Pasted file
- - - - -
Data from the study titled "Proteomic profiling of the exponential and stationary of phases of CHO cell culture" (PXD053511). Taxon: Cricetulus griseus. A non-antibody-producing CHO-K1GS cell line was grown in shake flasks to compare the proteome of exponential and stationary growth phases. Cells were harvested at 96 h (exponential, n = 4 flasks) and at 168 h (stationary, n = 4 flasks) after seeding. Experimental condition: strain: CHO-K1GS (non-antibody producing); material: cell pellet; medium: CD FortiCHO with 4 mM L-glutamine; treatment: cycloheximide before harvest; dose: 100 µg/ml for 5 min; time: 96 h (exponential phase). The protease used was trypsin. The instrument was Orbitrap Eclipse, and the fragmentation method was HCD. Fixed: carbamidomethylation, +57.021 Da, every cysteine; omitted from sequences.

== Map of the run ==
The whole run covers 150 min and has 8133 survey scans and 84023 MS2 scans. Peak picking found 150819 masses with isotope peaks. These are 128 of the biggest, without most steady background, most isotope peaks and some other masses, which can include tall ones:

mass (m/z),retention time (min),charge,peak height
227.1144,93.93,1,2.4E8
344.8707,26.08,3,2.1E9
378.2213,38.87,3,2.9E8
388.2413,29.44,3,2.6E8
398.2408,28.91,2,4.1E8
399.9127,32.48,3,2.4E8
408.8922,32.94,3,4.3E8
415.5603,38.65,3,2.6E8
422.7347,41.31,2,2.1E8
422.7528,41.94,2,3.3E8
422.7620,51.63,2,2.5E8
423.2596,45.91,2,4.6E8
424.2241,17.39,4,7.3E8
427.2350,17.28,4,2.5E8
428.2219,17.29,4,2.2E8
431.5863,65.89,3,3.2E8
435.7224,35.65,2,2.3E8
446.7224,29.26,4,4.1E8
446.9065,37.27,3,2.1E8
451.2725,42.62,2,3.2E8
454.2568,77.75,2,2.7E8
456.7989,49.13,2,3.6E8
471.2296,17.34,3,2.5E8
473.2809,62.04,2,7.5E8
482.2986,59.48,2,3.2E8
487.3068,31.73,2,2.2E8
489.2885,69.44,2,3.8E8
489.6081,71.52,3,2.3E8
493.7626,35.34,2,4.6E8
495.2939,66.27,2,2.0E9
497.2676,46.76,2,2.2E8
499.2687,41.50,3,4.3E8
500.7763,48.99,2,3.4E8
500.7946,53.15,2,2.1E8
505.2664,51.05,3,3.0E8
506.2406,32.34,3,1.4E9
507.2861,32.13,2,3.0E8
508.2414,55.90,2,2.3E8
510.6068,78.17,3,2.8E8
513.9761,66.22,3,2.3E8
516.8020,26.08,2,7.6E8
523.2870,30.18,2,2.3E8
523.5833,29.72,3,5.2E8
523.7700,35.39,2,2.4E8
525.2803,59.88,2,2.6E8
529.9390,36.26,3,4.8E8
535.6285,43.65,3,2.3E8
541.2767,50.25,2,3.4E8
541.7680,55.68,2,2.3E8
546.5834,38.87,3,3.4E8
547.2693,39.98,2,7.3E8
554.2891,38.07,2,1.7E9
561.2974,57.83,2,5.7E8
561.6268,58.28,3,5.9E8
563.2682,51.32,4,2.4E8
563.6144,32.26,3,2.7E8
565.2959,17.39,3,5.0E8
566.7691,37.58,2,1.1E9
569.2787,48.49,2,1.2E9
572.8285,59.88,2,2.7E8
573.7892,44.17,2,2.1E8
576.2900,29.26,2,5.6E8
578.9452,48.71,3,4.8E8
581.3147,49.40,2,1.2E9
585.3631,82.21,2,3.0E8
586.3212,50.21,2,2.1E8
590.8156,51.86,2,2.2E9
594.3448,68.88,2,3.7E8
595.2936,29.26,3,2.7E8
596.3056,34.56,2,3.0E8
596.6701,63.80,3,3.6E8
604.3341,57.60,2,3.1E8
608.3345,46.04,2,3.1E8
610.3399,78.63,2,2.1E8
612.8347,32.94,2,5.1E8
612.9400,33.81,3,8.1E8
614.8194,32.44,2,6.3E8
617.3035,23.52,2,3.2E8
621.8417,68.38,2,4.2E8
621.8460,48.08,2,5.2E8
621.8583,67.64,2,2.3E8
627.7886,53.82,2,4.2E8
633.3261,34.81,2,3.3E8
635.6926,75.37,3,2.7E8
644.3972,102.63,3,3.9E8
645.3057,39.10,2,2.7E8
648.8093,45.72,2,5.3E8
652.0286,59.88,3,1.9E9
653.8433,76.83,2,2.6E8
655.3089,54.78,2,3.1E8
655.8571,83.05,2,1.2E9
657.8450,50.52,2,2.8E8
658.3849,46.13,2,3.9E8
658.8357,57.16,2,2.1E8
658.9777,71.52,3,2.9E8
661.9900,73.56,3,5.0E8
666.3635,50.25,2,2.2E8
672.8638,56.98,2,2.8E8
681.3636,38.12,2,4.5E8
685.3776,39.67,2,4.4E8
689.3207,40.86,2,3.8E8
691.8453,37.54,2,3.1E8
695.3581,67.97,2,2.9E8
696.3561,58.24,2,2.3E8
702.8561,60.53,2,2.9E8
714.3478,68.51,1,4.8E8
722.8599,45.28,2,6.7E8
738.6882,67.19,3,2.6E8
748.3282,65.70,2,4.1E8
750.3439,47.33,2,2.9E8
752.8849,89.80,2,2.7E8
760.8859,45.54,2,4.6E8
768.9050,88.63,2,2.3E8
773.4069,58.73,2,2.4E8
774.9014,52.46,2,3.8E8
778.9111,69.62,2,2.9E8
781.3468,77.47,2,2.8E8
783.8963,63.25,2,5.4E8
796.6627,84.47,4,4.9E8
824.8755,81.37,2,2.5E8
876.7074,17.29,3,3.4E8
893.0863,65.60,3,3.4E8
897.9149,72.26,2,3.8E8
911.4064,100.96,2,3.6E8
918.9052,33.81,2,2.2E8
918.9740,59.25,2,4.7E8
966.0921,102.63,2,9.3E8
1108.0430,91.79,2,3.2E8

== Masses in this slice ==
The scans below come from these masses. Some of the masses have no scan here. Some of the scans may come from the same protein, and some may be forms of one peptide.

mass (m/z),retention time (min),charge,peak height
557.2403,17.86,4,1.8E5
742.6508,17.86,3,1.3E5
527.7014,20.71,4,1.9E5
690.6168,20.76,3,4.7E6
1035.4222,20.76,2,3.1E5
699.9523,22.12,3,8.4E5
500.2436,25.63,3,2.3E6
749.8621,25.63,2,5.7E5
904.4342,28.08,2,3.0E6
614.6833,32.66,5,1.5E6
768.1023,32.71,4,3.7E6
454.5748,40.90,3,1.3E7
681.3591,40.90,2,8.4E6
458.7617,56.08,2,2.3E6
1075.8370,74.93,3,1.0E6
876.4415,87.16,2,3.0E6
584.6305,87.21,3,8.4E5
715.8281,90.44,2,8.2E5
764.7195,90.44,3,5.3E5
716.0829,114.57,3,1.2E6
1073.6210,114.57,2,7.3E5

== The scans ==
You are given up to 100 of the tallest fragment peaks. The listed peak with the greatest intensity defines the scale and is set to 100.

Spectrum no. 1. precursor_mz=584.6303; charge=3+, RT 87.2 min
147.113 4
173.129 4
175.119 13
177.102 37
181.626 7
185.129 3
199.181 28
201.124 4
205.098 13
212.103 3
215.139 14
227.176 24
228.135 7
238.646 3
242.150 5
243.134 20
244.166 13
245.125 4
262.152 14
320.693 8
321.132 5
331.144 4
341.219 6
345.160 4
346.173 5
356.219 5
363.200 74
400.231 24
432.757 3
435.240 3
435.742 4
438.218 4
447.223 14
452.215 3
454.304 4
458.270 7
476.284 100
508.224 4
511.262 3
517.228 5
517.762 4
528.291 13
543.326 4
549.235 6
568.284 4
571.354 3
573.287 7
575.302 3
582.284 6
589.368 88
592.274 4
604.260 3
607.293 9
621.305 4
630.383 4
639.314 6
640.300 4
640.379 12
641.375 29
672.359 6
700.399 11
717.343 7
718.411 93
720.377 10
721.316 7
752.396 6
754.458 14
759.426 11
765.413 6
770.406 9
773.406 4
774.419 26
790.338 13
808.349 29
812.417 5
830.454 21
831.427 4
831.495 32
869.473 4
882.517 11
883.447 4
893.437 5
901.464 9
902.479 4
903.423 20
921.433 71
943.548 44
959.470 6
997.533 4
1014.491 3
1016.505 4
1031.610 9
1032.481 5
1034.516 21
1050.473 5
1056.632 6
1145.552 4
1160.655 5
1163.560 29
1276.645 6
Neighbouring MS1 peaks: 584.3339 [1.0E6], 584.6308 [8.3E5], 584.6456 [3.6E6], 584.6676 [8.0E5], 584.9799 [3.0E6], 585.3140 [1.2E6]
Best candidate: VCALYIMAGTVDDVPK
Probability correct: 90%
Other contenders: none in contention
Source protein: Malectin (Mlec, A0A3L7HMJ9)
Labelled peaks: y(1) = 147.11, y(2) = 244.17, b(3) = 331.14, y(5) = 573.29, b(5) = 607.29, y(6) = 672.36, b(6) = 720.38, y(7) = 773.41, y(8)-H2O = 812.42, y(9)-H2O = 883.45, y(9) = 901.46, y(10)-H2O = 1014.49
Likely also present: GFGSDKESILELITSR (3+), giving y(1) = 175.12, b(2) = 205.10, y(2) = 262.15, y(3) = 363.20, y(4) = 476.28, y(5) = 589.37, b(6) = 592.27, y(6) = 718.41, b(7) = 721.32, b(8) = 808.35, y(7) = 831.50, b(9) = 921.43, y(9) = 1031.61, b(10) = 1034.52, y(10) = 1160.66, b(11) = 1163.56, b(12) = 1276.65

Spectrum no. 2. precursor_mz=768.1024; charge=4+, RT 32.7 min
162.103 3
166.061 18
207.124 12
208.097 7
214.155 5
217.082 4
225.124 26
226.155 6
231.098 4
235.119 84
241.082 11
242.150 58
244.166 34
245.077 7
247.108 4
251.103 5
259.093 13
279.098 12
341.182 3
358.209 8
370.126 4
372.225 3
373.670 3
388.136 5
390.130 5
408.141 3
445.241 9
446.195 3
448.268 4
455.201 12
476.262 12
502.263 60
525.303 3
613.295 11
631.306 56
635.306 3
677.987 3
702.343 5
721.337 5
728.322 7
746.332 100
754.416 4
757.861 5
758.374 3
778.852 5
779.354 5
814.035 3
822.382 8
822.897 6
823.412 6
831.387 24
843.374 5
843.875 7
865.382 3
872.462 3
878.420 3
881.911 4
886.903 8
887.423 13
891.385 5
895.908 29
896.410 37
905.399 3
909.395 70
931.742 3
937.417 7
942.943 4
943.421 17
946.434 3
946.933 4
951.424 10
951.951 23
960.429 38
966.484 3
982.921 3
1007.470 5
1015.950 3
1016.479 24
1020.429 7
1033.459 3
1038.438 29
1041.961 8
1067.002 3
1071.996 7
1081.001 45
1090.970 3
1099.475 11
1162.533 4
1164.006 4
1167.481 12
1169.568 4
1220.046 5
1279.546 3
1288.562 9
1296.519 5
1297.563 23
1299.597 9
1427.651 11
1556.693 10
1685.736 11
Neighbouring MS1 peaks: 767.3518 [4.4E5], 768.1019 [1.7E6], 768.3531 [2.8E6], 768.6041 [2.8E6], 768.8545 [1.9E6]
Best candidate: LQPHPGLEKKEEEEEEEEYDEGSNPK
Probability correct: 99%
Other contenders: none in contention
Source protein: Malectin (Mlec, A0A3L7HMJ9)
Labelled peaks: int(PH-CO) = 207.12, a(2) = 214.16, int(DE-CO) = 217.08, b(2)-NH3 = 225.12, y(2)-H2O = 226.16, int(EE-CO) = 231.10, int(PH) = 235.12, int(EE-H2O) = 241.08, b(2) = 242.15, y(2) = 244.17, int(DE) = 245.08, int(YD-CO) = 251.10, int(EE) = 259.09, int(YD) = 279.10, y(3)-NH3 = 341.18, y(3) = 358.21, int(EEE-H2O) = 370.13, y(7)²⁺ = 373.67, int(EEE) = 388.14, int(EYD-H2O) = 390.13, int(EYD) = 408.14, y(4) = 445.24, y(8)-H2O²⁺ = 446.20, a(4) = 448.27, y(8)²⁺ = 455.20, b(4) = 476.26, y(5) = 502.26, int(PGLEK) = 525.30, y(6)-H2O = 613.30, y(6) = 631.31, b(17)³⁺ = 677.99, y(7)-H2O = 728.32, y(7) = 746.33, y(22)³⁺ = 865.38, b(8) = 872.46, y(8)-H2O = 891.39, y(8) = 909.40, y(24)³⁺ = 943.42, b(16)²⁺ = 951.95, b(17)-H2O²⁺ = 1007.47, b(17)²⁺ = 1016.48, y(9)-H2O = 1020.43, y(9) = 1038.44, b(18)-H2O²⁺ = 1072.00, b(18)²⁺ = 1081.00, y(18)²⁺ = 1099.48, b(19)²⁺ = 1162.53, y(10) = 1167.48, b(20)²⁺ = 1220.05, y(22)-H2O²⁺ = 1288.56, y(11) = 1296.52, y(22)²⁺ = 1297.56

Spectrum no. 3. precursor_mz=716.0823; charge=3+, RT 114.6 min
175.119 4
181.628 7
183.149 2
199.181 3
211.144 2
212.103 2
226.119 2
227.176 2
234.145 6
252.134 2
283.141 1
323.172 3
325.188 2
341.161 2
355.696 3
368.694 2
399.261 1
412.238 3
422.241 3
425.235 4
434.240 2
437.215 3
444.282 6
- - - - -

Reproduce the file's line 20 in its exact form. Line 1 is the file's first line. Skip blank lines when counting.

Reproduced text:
431.5863,65.89,3,3.2E8